Cooking outdoors isn’t always about smoked meat.
Although it isn’t BBQ, I figured that I could share this with you all since it is delicious and it does, after all, involve one of my favorite cuts of meat… the pork butt. My family has a tradition of cooking carnitas outdoors on Easter Sunday and feasting on tacos and downing a couple of cold ones. It’s a day that I am not the one responsible for the Q and it gives me some time to just kick back and enjoy the party.
Carnitas are traditionally cooked inside of a “caso” (large copper pot) and deep fat fried in lard until the meat is tender and a tasty crust develops. Pork butts aren’t the only things that are cooked in the lard, Brother X also likes to drop in a rack or two of spare ribs to boot! Deep fat fried ribs… as if the ribs weren’t fatty enough. We chop up the carnitas and wrap them in a tortilla, sprinkle some cilantro and onions and a dollop of homemade salsa. It’s a great way to spend a Sunday afternoon.
Brother X, doing his thing
A caso filled with boiling lard and pieces of pork butt, mmmmmm!
Brother X, cutting up some deep fried ribs.
The carnitas getting cut up.
Tacos de carnitas (carnitas tacos)
Here is an indoor version of the recipe:
- Half a can of Coke or Pepsi
- 2 lemons
- 2 lemons
- 2 pound of lard (or oil)
- 1 pork butt
- Onions and Cilantro diced and mixed together
- Fresh salsa
Trim excess fat from the pork butt and cube into 3 to 4 inch pieces. Heat up lard in a large (large enough to fit the lard and pork with room to spare) dutch oven to 375 F (or right before the lard starts to smoke). Add the soda and let then start adding the meat piece by piece. If the lard starts to cool too much wait for it to reheat before you add more pieces of pork. Don’t let the pot get too full; you can always cook the meat in two batches. Stir the lard and pork every few minutes making sure that it doesn’t stick to the side and that all parts are getting cooked equally. The meat is done when the it is a nice brown color and the internal temperature of the meat reaches 180 F. You can always take out a piece and see if it’s cooked through. Remove the meat and let it drain in a metal colander over a cookie sheet.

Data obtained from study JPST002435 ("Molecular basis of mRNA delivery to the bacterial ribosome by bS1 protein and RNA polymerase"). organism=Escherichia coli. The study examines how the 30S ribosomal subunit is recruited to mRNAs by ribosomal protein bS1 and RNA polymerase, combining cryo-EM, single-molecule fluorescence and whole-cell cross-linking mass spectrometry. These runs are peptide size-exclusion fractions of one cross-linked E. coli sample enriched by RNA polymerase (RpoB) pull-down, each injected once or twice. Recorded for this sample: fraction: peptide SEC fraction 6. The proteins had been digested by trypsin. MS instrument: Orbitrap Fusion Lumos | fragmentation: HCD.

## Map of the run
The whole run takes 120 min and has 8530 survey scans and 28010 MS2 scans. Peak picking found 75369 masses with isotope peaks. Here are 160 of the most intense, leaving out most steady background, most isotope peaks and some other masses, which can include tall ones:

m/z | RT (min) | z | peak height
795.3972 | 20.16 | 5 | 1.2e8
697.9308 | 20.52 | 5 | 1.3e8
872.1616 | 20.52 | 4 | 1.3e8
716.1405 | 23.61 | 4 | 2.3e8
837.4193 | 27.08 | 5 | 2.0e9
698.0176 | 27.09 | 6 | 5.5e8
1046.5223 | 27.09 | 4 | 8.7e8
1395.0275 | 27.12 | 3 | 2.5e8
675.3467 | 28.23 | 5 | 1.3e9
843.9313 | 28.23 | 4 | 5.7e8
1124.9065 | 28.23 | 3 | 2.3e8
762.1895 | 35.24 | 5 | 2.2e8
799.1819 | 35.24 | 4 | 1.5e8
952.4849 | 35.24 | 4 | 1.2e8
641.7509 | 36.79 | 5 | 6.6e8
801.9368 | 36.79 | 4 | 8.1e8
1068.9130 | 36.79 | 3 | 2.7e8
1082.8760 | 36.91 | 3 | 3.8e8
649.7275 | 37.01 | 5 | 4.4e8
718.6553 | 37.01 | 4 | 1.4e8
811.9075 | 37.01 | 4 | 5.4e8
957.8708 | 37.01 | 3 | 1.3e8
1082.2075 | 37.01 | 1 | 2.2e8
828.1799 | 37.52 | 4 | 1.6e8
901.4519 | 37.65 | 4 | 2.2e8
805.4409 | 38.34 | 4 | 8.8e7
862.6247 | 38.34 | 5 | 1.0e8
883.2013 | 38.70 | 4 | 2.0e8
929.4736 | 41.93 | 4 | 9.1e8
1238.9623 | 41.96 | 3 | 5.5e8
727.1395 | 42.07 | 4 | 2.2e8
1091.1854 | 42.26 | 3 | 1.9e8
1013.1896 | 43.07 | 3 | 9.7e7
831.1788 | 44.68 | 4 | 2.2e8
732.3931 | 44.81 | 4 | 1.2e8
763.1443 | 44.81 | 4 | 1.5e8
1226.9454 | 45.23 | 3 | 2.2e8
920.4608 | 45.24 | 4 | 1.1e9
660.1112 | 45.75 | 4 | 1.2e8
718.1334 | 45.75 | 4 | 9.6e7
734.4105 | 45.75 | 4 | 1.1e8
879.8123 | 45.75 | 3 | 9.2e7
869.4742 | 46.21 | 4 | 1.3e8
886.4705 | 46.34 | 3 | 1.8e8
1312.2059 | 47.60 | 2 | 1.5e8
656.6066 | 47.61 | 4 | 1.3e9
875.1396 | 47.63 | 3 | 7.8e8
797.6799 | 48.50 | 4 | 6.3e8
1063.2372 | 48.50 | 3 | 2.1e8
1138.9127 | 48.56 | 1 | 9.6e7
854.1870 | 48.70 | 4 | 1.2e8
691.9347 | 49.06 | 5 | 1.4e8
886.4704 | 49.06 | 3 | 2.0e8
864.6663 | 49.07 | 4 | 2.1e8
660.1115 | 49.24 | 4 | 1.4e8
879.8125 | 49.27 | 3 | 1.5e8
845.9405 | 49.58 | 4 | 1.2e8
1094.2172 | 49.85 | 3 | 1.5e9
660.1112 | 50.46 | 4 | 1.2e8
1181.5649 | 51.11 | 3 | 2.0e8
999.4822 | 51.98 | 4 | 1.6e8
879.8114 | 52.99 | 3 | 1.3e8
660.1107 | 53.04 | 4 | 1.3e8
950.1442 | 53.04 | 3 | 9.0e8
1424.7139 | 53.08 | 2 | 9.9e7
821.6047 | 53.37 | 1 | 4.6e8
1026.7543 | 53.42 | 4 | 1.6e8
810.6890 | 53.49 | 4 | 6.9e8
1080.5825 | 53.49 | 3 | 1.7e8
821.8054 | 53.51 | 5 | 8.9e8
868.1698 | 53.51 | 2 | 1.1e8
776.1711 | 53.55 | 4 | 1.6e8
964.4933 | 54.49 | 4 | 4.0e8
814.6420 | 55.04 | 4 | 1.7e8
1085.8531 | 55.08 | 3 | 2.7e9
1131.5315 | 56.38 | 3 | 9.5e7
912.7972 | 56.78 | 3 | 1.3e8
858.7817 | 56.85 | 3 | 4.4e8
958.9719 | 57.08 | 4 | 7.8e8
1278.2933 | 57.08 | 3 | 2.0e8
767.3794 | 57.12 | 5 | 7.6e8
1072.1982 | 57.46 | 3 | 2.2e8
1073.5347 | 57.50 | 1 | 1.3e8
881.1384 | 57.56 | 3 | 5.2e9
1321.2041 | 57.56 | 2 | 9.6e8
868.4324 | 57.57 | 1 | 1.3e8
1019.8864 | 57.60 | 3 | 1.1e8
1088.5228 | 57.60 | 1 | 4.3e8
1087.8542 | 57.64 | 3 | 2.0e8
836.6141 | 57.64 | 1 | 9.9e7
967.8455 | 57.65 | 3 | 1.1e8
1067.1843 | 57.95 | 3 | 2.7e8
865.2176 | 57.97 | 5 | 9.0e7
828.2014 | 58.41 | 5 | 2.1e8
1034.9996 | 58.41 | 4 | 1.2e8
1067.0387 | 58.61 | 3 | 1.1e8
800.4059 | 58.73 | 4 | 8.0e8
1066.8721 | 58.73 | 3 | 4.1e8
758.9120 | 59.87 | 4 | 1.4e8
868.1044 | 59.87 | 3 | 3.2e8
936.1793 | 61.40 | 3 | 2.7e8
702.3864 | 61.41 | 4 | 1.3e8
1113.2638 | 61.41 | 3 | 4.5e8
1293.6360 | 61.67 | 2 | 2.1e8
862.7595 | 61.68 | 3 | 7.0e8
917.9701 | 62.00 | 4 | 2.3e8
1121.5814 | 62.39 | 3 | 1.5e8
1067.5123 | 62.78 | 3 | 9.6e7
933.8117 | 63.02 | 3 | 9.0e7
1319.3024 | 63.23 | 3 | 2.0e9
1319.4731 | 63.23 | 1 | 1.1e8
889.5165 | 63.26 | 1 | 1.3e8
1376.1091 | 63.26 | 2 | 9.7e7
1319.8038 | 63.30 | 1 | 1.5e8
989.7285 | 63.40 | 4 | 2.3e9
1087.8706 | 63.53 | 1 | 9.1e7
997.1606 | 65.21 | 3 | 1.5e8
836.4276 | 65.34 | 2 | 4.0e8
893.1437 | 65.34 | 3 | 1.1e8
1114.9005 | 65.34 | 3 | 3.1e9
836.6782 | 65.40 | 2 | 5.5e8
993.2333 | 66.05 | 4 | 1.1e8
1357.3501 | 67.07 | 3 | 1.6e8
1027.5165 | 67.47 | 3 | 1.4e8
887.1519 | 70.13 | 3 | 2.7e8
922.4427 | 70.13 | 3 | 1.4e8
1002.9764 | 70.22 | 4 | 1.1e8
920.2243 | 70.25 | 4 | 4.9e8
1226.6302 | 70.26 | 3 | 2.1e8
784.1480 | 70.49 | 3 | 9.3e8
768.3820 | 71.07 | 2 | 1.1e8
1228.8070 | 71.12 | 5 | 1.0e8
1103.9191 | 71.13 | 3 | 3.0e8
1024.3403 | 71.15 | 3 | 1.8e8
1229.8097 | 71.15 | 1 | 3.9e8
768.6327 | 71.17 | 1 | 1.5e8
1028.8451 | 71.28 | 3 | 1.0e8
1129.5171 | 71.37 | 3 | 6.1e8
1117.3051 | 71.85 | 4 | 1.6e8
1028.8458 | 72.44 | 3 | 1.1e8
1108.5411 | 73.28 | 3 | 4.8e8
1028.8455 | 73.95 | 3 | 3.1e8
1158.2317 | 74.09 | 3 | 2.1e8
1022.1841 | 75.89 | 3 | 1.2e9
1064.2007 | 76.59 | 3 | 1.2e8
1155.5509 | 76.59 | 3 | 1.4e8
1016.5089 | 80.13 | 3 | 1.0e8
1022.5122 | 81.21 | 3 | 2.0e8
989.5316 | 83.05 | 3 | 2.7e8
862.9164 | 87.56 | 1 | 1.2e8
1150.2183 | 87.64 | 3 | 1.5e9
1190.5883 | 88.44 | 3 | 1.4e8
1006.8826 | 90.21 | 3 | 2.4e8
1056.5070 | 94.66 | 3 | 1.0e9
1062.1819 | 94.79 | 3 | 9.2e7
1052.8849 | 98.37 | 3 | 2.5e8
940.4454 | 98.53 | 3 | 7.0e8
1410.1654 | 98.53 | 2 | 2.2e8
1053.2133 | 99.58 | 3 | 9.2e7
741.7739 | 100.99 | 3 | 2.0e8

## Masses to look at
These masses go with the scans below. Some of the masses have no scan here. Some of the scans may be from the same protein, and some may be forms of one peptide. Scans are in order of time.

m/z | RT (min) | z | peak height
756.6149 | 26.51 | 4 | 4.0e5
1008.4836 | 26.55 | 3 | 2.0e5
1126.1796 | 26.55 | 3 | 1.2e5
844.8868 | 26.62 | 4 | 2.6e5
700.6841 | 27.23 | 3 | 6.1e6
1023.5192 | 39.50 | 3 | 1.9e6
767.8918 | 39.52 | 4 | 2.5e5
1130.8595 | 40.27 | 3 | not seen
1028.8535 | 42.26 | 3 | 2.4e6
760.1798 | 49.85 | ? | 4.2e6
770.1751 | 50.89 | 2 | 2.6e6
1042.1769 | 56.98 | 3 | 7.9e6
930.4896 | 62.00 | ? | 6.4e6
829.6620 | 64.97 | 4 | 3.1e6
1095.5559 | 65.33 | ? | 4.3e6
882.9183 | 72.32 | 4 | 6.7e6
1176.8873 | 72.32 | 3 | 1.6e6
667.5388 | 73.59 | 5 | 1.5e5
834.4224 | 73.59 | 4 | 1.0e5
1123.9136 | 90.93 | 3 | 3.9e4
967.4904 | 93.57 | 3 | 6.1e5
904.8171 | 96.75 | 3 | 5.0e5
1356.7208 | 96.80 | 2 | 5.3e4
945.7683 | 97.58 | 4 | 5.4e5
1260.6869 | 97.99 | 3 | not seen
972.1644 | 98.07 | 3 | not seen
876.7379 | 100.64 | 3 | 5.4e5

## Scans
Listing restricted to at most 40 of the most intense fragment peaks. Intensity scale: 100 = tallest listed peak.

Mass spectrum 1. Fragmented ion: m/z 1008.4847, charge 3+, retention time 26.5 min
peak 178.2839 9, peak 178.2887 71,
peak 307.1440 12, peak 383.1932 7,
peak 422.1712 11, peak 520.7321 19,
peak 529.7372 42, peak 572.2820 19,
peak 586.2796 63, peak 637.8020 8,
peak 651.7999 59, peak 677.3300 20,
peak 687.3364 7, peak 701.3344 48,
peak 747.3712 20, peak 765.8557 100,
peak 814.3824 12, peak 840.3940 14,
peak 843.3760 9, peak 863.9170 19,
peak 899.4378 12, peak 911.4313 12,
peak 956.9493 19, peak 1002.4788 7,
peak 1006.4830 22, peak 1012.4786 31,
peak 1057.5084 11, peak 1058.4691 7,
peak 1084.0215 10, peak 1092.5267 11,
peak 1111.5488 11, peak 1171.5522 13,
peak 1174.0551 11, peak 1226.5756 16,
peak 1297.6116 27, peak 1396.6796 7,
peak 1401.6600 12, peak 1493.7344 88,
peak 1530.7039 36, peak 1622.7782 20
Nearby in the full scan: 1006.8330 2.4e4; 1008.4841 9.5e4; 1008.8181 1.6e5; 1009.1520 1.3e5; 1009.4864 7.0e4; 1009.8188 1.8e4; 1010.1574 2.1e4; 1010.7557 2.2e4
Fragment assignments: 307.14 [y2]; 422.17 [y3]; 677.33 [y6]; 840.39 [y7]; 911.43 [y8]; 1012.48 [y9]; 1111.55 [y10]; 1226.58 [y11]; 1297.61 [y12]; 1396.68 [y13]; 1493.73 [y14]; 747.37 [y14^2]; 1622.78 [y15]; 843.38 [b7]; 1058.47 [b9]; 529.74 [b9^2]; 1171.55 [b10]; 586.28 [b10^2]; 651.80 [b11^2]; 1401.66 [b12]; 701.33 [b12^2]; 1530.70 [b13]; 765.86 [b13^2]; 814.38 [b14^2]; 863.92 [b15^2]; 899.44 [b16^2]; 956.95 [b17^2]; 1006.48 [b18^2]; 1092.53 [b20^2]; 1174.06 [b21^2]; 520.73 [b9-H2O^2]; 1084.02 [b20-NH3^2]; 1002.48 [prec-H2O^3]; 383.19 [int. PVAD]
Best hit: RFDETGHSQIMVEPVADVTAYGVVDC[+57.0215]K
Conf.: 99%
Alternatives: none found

Chop up the meat with a cleaver, add some salt and squeeze some fresh lemon juice over the meat. You can serve it on a plate with your favorite side dishes and a batch of tortillasâ€¦ or you can heat up some tortillas fill with meat add some diced onion and cilantro and top it off with your favorite salsa.
IMPORTANT: Never use water to put out an oil fire: the water will splatter the burning oil and spread it more quickly. Instead, smother the flames with a tight-fitting lid or sheet of aluminum foil. If the fire has spread outside the pan, suffocate it with baking soda or a fire extinguisher formulated for oil fires.*
*warning courtesy of http://www.culinary-yours.com